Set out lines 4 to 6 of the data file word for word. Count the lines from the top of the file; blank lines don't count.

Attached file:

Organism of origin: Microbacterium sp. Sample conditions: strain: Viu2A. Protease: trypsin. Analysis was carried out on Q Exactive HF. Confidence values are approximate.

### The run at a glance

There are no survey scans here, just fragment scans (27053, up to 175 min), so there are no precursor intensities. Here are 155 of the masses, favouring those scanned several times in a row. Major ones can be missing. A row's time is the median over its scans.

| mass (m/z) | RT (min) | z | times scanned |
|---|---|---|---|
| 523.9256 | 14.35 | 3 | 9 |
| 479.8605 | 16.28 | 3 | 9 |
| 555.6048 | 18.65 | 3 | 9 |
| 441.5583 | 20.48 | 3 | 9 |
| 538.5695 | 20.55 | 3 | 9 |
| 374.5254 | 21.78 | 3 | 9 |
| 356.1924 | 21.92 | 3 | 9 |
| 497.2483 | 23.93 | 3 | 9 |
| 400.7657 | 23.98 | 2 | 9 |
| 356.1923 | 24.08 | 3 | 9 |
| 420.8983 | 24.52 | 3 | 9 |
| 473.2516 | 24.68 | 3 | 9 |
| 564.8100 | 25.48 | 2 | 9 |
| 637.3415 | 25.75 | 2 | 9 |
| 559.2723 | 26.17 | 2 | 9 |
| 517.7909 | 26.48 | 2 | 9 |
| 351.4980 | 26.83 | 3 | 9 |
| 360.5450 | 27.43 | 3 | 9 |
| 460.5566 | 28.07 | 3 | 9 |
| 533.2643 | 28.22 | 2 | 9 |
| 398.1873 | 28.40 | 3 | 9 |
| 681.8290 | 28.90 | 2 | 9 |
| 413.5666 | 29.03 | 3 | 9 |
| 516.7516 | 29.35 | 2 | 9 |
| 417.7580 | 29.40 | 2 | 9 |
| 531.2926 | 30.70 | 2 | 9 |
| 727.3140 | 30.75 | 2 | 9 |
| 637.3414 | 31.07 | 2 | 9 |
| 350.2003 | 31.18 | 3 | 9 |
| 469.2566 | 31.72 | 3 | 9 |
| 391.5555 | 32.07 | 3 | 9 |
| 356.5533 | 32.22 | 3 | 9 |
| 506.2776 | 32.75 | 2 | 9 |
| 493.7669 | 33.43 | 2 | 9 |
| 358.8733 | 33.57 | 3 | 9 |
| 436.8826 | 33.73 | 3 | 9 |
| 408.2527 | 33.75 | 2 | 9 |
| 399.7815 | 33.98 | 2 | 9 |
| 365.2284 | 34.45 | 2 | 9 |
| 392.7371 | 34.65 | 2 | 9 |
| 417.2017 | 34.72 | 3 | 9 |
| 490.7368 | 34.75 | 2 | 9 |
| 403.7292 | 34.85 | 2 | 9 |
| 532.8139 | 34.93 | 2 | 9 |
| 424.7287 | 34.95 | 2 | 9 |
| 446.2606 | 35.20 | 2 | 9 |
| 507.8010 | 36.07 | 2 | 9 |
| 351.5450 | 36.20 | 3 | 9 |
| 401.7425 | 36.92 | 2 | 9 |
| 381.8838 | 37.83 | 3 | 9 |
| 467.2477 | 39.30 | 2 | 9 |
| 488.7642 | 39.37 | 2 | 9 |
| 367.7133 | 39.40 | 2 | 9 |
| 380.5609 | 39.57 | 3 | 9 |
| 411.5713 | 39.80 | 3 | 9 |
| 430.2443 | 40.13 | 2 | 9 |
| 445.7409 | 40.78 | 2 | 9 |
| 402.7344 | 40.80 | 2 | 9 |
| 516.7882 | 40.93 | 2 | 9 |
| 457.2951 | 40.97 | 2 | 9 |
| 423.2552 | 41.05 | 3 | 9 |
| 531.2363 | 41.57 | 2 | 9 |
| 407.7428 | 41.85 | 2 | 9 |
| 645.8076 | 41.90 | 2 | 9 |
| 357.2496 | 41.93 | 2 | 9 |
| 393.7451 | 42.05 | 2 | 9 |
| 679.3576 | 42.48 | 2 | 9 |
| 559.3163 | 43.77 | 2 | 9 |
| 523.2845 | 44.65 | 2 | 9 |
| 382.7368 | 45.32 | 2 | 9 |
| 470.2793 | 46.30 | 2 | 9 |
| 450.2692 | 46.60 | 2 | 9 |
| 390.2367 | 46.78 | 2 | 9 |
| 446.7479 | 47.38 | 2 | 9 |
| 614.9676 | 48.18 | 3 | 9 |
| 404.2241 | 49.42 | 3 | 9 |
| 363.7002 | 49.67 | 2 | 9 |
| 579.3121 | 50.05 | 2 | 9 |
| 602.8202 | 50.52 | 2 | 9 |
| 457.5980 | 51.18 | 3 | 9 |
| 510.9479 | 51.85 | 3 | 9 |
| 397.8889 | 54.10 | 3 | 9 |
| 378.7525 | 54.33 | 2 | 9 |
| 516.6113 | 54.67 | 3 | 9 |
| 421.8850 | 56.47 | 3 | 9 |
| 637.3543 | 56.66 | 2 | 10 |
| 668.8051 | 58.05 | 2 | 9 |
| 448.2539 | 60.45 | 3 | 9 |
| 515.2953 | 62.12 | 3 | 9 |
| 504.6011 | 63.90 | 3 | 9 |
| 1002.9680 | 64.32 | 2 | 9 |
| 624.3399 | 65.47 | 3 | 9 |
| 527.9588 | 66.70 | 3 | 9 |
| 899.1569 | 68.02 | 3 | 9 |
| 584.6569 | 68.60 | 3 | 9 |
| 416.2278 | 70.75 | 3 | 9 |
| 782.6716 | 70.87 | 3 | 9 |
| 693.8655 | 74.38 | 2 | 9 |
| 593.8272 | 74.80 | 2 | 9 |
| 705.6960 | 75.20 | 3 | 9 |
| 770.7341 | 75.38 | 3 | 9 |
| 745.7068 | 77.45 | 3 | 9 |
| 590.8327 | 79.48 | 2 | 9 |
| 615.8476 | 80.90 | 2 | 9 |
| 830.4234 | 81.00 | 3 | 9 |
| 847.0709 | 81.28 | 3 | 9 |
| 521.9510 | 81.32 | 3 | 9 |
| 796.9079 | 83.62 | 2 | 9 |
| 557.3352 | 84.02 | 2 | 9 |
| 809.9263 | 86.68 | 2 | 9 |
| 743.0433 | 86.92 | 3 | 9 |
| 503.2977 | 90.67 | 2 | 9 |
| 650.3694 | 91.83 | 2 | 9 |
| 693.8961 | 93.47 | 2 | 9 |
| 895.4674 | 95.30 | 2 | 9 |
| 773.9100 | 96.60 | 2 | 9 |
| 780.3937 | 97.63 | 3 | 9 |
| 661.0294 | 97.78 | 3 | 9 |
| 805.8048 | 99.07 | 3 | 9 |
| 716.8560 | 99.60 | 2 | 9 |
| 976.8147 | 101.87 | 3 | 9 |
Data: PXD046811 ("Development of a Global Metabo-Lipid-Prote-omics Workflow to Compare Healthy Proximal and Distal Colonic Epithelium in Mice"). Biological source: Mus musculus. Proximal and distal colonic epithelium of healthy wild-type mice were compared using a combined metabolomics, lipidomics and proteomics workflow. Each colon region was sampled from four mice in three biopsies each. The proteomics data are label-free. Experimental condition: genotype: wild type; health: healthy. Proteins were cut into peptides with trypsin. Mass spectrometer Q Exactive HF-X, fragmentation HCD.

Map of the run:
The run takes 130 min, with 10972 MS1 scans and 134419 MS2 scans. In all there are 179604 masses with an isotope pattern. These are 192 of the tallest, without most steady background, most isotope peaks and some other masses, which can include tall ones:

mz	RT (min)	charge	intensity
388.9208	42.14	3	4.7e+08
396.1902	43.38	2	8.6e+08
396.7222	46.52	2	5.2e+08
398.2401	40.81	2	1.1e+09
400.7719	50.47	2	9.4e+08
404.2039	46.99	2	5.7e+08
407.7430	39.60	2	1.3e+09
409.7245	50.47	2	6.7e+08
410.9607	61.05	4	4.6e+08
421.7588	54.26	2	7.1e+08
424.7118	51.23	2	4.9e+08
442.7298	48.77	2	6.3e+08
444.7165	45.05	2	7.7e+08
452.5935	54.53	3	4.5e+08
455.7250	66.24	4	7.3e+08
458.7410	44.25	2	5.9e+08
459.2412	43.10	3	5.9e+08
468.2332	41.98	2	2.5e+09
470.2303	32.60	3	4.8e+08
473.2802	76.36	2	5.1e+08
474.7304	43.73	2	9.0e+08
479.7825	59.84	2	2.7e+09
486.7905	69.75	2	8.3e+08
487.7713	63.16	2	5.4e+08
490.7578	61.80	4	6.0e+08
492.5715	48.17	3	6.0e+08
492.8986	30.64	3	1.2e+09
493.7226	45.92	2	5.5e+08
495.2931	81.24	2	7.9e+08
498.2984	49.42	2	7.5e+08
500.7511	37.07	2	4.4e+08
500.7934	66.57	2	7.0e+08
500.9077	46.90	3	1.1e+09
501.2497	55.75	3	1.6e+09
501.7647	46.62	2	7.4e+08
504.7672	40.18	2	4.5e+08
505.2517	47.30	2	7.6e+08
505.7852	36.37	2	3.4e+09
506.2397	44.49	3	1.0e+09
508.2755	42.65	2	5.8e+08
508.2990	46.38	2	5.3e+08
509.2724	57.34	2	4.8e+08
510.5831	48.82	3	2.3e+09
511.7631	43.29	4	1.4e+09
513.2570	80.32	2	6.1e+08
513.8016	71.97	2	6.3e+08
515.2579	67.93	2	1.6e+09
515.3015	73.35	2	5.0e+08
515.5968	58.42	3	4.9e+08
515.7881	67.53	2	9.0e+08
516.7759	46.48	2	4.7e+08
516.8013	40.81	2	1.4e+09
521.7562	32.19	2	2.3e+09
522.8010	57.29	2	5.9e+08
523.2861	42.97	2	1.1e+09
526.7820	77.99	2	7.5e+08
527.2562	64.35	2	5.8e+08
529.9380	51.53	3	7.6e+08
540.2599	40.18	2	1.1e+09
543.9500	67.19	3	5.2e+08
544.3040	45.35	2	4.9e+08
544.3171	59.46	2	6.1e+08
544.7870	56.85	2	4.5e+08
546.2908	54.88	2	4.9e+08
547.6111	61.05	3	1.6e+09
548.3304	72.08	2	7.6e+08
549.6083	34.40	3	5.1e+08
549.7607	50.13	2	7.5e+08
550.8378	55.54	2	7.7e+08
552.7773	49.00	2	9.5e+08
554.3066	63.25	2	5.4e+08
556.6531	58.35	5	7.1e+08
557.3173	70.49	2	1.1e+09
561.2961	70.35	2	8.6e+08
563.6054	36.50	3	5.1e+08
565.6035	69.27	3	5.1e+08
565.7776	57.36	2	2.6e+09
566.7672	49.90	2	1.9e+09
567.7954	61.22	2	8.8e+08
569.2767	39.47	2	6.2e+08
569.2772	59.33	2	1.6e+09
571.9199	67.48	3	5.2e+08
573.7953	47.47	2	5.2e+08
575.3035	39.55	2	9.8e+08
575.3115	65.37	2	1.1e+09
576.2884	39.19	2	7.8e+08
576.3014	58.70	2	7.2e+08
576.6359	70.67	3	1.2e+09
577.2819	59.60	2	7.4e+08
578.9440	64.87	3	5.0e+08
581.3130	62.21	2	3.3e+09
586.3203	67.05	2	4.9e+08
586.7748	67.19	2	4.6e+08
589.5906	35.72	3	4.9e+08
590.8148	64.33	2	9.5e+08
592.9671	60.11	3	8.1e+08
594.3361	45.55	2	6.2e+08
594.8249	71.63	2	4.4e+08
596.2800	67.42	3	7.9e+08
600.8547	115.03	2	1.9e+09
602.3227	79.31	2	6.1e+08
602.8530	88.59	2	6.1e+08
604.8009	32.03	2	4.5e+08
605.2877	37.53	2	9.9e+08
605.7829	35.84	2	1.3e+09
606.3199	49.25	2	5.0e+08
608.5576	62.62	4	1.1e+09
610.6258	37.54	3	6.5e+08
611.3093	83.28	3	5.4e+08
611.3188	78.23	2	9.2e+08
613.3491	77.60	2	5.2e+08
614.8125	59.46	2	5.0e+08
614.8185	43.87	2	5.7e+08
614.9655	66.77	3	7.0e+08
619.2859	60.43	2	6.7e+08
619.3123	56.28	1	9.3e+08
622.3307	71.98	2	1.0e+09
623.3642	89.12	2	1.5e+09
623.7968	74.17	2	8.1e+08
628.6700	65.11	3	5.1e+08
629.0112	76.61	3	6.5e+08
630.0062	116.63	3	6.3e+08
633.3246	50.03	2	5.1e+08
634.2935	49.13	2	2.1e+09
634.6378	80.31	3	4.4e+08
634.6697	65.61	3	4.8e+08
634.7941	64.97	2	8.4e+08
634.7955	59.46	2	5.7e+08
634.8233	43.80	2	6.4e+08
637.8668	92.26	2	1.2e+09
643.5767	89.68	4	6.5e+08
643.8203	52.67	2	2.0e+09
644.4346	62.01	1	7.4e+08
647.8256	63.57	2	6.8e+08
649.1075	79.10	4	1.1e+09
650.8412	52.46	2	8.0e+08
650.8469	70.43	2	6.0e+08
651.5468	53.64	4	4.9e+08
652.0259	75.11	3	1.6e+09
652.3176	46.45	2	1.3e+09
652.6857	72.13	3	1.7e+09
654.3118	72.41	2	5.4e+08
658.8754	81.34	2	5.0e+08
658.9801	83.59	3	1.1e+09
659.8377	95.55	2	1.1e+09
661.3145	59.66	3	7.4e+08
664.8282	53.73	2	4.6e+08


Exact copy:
| mass (m/z) | RT (min) | z | times scanned |
|---|---|---|---|
| 523.9256 | 14.35 | 3 | 9 |